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Warri Refinery Rots Away As Nigeria Revs Up Fuel Importation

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WARRI – The 40-year-old Warri Refinery, the first of its kind in Nigerian, owned by the Federal Government, was commissioned in 1978 to process about 100,000 barrels of crude oil per day.

But, in 1987, its production capacity was later reduced to process 125,000 barrels per day.

It was essentially built to add value to some of the refinery by-products such as propylene, rich stock and decant oil.

However, the Warri Refinery, which came with so much promise and as the pride of the nation, had been abandoned by the Federal Government.

Investigations revealed that all the positive affirmations that came with the establishment had become a pipe dream.

Our reportee gathered that Warri refinery fell from grace to grass by the activities of unpatriotic political leaders at the Presidency who drive the nation’s oil economy.

In 2020, the management of NNPC Towers ordered the three major refineries to shut down for proper turn around maintenance. Unfortunately, the purpose of the shutdown was not achieved.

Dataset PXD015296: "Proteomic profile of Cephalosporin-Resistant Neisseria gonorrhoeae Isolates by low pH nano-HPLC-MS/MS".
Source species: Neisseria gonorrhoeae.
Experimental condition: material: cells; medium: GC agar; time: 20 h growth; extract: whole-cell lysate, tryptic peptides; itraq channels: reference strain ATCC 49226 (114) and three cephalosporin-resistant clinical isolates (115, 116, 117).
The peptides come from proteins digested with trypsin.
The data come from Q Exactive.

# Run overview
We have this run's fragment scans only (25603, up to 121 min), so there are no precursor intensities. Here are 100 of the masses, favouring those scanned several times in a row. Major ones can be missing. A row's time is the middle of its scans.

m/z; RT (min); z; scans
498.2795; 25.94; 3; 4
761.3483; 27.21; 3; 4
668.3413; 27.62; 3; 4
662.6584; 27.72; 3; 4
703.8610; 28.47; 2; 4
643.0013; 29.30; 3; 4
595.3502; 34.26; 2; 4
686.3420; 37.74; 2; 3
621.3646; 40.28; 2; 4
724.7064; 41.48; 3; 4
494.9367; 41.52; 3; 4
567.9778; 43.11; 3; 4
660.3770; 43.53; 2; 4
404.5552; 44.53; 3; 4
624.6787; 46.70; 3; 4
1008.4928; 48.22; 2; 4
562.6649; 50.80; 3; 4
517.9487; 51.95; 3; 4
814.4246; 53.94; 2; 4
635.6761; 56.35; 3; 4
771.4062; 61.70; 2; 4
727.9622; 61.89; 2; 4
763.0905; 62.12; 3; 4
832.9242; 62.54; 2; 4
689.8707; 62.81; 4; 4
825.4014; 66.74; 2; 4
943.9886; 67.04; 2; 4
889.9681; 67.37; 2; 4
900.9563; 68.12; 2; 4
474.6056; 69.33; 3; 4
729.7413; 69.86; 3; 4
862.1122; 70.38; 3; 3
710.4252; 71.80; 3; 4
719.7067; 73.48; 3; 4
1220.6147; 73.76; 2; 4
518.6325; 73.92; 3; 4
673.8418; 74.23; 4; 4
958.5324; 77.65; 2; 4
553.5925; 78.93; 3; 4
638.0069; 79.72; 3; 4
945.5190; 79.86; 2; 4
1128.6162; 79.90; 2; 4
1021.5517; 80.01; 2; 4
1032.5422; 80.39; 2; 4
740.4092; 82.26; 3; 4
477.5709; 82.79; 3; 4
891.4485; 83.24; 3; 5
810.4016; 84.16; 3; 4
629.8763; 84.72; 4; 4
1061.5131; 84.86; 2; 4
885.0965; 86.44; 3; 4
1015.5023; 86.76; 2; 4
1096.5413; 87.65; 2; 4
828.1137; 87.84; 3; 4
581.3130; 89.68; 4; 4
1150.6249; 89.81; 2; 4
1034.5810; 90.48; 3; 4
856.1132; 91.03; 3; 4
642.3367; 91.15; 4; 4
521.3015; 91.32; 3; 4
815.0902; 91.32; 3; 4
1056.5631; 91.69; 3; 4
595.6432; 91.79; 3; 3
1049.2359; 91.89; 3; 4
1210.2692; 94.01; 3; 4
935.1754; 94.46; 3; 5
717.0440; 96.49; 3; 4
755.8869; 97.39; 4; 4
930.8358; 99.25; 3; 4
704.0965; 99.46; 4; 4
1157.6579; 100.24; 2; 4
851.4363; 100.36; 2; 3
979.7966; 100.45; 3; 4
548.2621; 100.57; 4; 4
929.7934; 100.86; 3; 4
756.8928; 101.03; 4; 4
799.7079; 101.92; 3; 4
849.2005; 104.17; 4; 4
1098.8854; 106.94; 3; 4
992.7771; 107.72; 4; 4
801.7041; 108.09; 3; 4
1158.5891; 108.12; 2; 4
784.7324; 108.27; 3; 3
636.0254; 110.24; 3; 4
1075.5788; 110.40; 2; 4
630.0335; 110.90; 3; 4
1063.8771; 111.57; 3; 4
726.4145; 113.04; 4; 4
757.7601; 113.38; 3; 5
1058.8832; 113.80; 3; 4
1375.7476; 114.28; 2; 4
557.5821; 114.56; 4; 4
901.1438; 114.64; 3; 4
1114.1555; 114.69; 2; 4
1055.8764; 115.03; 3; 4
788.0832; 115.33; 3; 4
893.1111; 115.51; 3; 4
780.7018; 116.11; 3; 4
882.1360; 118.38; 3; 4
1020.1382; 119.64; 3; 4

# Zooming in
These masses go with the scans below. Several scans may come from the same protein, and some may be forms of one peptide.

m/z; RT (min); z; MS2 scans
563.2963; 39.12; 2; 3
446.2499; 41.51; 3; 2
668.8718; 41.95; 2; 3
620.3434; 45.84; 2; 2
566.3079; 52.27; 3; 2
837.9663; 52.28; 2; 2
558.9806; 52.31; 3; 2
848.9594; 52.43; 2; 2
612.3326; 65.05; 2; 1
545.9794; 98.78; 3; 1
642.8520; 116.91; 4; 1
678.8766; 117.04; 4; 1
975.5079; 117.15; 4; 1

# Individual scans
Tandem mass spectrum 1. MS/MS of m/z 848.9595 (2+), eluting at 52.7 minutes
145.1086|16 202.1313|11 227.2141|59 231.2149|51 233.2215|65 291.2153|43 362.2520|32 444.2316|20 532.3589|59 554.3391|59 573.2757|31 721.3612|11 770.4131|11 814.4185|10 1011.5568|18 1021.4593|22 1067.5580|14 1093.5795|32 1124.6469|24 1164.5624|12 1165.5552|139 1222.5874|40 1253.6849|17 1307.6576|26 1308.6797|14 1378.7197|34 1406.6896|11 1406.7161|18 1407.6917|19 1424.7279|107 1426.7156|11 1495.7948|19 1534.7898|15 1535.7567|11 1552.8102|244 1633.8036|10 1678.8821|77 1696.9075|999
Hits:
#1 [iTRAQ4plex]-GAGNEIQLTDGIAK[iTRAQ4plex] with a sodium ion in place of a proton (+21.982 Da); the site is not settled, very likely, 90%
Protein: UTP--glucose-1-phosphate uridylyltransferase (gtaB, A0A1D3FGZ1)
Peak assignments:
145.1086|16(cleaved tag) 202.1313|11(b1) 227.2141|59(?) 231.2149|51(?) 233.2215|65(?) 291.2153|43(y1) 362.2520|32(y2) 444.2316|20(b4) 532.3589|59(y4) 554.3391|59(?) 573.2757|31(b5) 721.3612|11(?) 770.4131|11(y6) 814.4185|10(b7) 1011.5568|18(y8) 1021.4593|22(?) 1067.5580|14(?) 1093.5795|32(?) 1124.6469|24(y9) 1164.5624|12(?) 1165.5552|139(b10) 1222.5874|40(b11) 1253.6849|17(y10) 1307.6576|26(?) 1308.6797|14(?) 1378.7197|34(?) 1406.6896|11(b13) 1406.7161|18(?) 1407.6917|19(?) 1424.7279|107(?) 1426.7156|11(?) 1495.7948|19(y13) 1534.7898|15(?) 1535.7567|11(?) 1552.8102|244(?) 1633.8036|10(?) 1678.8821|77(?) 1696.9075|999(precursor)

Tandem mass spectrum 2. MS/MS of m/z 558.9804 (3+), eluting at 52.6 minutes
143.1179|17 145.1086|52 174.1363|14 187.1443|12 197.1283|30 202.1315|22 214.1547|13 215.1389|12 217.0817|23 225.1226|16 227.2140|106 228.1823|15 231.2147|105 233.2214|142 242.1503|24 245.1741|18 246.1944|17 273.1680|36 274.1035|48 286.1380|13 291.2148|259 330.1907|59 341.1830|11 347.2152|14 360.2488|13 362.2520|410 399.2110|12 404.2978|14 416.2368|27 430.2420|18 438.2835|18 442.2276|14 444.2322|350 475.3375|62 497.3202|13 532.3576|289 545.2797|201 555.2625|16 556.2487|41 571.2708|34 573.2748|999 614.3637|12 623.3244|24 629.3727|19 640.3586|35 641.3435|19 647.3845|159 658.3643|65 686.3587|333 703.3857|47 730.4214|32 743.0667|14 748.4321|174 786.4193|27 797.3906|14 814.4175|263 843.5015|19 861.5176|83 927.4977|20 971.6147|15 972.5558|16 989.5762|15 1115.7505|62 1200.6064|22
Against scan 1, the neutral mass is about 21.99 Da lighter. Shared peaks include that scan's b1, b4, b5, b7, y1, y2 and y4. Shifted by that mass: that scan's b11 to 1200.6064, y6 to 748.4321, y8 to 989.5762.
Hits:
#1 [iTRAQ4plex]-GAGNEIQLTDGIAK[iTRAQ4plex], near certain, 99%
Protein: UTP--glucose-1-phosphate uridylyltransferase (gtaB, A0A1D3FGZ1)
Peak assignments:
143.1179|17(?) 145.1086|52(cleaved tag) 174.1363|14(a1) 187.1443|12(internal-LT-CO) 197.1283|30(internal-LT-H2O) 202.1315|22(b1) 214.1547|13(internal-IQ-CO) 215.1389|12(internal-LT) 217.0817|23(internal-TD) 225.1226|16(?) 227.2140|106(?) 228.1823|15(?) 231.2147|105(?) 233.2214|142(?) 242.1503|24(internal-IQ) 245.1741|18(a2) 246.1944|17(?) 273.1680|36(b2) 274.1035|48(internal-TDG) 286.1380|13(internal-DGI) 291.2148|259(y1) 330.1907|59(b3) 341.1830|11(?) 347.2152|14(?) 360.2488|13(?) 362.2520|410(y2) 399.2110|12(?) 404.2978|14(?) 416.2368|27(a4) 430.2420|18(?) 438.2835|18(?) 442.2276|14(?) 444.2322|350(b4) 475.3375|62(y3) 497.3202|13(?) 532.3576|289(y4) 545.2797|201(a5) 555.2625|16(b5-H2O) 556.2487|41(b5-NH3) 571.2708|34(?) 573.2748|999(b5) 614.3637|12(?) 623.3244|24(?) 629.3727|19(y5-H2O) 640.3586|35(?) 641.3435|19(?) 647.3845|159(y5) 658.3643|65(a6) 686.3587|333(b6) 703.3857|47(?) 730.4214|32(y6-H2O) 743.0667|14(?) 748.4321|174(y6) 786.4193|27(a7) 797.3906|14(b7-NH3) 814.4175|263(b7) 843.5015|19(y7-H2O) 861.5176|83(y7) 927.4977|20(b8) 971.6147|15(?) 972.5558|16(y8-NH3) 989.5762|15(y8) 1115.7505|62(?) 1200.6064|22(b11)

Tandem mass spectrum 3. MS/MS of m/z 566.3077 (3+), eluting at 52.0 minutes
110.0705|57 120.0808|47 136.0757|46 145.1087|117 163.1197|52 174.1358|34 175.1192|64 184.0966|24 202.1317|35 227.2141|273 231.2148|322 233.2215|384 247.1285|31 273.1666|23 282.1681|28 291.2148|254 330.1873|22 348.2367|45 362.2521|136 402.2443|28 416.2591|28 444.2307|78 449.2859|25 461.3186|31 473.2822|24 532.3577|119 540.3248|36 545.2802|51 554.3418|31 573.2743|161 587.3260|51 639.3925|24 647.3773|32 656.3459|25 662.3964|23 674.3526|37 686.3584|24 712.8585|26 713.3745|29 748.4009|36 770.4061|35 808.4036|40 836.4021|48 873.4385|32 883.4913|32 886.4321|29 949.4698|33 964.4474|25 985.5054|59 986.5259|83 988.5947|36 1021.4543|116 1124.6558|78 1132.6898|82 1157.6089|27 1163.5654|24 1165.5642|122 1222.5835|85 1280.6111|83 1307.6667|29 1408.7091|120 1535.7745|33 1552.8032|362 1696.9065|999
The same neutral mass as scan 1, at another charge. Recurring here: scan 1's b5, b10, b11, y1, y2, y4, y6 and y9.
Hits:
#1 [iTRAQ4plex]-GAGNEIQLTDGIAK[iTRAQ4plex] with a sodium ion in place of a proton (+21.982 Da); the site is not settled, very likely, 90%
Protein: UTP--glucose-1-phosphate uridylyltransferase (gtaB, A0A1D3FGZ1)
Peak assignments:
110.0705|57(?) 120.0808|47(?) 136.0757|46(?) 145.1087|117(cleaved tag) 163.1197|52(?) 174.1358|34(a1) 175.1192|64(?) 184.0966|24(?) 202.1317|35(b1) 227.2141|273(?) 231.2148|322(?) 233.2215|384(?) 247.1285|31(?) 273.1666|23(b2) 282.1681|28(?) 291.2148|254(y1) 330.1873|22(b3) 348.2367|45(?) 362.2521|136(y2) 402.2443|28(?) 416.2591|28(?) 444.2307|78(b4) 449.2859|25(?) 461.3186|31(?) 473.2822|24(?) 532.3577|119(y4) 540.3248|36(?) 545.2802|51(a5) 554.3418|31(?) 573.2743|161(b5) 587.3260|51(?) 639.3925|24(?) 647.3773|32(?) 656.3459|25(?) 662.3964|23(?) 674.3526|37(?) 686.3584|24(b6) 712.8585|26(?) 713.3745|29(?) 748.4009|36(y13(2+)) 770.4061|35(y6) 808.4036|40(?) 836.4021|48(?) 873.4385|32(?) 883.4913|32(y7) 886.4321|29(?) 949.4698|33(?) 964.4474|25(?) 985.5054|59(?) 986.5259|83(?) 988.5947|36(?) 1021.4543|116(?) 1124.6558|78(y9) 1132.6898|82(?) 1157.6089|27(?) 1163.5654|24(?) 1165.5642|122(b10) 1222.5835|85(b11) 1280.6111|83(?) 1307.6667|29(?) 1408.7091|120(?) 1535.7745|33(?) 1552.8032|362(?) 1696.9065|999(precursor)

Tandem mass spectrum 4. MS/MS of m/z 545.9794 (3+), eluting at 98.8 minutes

The long period of abandonment of the Warri plant had placed the refinery at the risk of rotting away and unlikely to restart for production.

Elitsa Geogieva, Executive Director, Citac, and specialist in African petroleum products refining, said, “Things have not been looking good lately with Nigeria’s plants probably and completely out of action for some 18 months and above.

“The dysfunction of its domestic refineries has long put Nigeria Africa’s biggest oil producer in an ironic situation.”

He lamented that Nigeria had been exporting crude to other plants in overseas, then would pay premium price to import fuel as consumer products, a situation he described as very unpatriotic.

“Pledges to fix the Warri Refinery have been made and broken again and again over the years. For at least a decade, NNPC’s 445,000 barrels a day of refining capacity barely processed 20% of that amount, due to the bad performance record.

“The latest effort to fix the refineries was supposed to be different because of the failed attempts that came before.

“The company had totally shut all three plants down by January 2020 for a comprehensive appraisal, and set the ambitious target of having them all back up and running at 90% of capacity by 2023.

“The refineries have been deliberately shut down to allow for a thorough diagnosis. They can be fixed based on what the diagnosis revealed,” said Kennie Obateru, the Abuja-based NNPC spokesman.

“For now, I don’t think anyone has a good understanding technically of what’s wrong with those refineries,” said Alan Gelder, vice president, Refining, Chemicals and Oil Markets at Wood Mackenzie Ltd. “They’re probably corroding, which makes it a very difficult proposition.”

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